Do you mean to tell me that those stinking wild salmon capsules I’ve been taking religiously twice a day for years might really be more beneficial than we ever thought possible? They may even be the elixir of youth. According to scientists, it appears that Omega-3 fatty acids from fish oil may actually preserve the genetic “fuse” in our cells that determines their lifespan, and thus, how long we live. The findings from research out of the University of California, San Francisco studied patients with heart disease.
The discovery that even fish oil supplements were found to be beneficial helps to explain the health advantages that have been touted for years by those consuming fish. Fish oil supplements are now said to be protective against heart disease, improve survival rates after a heart attack, protect against mental decline in the aged as well as age-related changes in the eye that can lead to blindness. Even rodents who were given a fish-derived omega-3 diet lived one-third longer.
This is extremely exciting news for everyone. But, as with many studies, “the mechanisms behind all these benefits are not understood very well at this point in time. However, this new research suggests that omega-3 fatty acids have a direct effect on biological aging by slowing down the rate at which protective caps on the ends of chromosomes shorten.”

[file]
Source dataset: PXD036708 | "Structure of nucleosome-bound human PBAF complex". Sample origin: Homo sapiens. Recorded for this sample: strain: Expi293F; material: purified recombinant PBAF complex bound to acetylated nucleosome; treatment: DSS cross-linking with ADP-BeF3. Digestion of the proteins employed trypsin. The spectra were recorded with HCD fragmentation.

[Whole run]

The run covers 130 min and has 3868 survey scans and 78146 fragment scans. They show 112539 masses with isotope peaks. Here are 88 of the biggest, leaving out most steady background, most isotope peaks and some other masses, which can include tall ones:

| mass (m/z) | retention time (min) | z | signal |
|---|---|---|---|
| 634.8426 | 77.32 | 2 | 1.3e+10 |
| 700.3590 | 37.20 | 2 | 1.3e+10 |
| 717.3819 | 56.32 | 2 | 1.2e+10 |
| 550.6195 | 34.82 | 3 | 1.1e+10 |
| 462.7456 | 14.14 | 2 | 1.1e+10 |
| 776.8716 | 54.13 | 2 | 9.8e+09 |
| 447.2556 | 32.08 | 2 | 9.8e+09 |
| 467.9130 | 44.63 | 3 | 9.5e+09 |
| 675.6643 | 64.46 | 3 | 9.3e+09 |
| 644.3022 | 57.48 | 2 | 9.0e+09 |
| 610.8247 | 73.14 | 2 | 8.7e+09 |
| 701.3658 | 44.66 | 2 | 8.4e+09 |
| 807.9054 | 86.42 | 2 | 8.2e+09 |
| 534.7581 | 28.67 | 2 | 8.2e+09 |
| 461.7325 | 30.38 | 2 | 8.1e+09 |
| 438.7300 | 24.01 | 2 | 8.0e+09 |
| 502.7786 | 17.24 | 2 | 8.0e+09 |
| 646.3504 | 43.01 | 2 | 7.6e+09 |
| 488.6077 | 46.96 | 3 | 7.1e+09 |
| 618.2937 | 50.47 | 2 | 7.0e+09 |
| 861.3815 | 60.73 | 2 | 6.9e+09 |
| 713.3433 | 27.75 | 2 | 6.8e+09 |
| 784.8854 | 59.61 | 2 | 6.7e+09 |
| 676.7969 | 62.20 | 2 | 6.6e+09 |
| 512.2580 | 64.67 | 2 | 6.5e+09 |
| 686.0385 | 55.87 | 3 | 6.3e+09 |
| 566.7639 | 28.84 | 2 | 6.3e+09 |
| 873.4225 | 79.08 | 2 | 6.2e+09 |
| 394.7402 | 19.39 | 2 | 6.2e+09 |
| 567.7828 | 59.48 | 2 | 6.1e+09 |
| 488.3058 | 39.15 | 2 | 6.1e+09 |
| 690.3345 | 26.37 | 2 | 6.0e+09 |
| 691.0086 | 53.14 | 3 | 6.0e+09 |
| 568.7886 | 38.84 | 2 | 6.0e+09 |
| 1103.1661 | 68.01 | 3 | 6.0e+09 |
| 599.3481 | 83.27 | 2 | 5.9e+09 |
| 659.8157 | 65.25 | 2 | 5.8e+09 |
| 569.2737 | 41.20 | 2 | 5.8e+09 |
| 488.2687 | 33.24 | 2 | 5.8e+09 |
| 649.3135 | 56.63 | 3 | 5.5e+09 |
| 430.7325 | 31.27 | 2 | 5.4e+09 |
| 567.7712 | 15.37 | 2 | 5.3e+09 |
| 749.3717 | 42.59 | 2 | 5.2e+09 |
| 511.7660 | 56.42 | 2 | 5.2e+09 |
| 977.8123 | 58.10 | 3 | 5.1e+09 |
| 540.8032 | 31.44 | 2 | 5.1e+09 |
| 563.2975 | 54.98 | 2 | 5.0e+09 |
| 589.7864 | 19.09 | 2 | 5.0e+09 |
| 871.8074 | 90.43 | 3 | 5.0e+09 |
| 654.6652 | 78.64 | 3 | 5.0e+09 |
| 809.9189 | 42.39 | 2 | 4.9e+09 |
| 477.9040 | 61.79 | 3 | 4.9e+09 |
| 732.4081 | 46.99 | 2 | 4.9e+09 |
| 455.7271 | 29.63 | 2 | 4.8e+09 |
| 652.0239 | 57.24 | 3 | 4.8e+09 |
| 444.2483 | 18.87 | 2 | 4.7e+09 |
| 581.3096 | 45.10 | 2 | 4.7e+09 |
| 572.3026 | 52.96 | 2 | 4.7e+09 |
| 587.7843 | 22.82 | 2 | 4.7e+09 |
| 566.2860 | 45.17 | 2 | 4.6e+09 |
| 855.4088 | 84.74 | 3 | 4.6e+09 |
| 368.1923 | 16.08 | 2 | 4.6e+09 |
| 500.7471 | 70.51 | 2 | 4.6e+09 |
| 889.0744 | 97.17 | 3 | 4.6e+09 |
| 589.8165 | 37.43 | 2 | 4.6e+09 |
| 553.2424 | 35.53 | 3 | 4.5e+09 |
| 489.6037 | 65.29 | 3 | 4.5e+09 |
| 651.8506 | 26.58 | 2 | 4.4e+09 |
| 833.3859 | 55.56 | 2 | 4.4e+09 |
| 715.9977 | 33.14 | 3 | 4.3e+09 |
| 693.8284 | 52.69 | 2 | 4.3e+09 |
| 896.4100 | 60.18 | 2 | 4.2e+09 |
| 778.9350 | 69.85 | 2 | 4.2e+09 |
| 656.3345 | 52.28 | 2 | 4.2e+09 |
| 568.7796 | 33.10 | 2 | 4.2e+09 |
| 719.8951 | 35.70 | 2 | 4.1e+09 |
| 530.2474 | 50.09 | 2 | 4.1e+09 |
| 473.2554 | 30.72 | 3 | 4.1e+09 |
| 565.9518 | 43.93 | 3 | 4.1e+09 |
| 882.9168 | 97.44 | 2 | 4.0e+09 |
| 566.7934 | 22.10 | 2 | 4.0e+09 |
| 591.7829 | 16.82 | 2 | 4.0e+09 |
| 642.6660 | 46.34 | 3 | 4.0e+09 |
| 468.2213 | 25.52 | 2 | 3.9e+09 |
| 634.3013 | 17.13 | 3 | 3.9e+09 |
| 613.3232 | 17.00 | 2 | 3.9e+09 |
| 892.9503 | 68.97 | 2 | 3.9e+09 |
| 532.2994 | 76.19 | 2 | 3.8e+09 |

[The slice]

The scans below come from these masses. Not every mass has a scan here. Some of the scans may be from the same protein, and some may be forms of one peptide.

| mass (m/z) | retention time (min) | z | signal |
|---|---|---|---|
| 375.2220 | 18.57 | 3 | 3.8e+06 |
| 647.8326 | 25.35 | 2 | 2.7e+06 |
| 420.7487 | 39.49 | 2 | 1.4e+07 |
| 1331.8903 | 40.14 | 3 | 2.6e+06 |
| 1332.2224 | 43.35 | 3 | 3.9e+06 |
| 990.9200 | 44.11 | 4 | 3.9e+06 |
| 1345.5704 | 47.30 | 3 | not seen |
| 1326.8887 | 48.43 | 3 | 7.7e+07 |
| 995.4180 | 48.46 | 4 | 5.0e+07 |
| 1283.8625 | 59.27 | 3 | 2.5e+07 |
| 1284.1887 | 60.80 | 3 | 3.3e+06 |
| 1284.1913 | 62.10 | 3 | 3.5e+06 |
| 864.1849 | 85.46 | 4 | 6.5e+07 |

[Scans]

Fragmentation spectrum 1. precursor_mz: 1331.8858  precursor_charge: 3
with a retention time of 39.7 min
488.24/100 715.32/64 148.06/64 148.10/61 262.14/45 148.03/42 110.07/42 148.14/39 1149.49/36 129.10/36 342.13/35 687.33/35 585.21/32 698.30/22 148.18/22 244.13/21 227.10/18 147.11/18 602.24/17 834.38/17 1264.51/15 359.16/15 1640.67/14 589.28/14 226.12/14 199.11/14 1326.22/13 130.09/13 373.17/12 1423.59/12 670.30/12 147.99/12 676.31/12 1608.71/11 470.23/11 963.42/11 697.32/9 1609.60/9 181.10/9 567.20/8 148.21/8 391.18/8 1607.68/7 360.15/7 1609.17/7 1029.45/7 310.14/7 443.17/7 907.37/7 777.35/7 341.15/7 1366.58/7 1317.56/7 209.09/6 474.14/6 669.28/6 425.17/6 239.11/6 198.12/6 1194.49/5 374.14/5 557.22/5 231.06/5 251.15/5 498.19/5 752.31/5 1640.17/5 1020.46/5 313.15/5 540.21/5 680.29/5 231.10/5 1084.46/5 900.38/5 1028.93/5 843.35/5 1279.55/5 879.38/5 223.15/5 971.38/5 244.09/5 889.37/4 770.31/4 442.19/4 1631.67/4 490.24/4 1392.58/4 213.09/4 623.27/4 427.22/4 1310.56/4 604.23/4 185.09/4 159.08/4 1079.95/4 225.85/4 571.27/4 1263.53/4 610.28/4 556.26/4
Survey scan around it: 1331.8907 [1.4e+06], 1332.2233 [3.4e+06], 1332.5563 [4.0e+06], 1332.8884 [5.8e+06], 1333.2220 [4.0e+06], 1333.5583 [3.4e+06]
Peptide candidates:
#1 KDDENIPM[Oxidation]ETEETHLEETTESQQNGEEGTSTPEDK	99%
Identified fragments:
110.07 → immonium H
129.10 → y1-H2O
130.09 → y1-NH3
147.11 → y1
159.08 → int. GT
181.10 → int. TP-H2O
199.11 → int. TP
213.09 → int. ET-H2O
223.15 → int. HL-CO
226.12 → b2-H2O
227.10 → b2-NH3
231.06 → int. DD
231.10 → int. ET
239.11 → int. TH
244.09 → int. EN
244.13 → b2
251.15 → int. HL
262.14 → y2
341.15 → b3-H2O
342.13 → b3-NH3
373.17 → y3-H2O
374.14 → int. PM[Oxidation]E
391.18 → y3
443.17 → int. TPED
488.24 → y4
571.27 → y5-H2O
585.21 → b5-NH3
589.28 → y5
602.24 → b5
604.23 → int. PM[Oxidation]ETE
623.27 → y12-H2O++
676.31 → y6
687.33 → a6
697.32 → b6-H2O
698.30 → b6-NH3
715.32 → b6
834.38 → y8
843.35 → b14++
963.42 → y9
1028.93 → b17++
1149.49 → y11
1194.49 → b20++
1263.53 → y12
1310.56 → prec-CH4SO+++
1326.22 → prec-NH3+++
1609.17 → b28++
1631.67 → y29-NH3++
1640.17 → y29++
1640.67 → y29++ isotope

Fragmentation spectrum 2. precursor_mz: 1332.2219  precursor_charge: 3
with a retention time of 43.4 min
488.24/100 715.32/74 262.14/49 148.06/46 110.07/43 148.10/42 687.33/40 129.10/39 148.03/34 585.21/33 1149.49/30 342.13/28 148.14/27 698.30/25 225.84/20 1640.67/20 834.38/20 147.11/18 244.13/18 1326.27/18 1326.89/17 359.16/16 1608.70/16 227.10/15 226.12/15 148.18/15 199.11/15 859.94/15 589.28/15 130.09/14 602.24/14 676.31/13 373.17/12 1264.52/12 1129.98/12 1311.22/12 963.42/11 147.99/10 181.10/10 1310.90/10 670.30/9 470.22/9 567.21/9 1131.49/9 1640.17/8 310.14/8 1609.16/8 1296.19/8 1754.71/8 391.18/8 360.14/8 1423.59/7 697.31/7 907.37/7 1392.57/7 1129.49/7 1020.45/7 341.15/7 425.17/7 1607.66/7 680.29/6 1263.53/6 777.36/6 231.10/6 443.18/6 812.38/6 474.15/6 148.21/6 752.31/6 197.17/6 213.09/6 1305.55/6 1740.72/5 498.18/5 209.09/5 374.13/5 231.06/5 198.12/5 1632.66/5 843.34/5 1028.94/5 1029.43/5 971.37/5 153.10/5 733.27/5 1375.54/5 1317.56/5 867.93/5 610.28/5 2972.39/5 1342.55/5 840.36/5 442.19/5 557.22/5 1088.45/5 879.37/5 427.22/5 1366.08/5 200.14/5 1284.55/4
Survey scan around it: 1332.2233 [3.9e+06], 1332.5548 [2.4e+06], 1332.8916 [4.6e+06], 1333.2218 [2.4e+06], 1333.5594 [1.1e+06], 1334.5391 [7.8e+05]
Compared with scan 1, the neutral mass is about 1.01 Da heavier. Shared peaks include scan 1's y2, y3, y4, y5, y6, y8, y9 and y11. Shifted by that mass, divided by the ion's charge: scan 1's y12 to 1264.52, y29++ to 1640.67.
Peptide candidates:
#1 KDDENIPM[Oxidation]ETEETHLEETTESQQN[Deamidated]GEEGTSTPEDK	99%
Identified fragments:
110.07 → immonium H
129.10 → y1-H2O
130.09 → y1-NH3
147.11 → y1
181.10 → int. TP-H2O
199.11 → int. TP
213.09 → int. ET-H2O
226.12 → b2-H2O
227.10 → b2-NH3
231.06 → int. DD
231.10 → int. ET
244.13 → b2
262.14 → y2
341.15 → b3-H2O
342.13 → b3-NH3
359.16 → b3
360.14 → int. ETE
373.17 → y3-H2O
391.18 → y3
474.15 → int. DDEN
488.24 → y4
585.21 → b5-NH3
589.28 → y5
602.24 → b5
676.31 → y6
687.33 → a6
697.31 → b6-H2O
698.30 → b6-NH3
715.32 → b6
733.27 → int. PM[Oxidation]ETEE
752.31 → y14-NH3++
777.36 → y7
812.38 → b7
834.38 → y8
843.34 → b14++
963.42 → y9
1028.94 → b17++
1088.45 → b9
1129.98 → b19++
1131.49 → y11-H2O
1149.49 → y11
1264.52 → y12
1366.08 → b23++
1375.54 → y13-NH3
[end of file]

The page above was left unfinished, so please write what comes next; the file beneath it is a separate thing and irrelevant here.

These caps are called “telomeres.” They are made of strands of DNA and work much like those plastic ends on your shoelaces: they keep the ends of the chromosomes that are packaged in your DNA in the cell nucleus from becoming damaged, keeping them organized and contained. Lose one of those plastic ends on your shoelace, and it becomes frayed and impossible to thread.
These telomeres act like fuses. The shorter they become, the more the DNA becomes damaged and the cell stops dividing and dies. The study calls them “biological fuses.” And, how fast these fuses burn varies not only between each individual person, but also between the individual cells themselves. And, this impacts age-related diseases.
The scientists involved in this groundbreaking research are headed by Dr. Famin Farzaneh-Far who wrote its findings in the Journal of the American Medical Association: “The present findings identify deceleration of telomere attrition as a potentially novel pathway for antiaging effects of marine omega-3 fatty acids. These findings raise the possibility that omega-3 fatty acids may protect against cellular aging in patients with coronary heart disease.”
Suddenly, the stench of fish oil in the morning is as welcome as it may be “heartening.”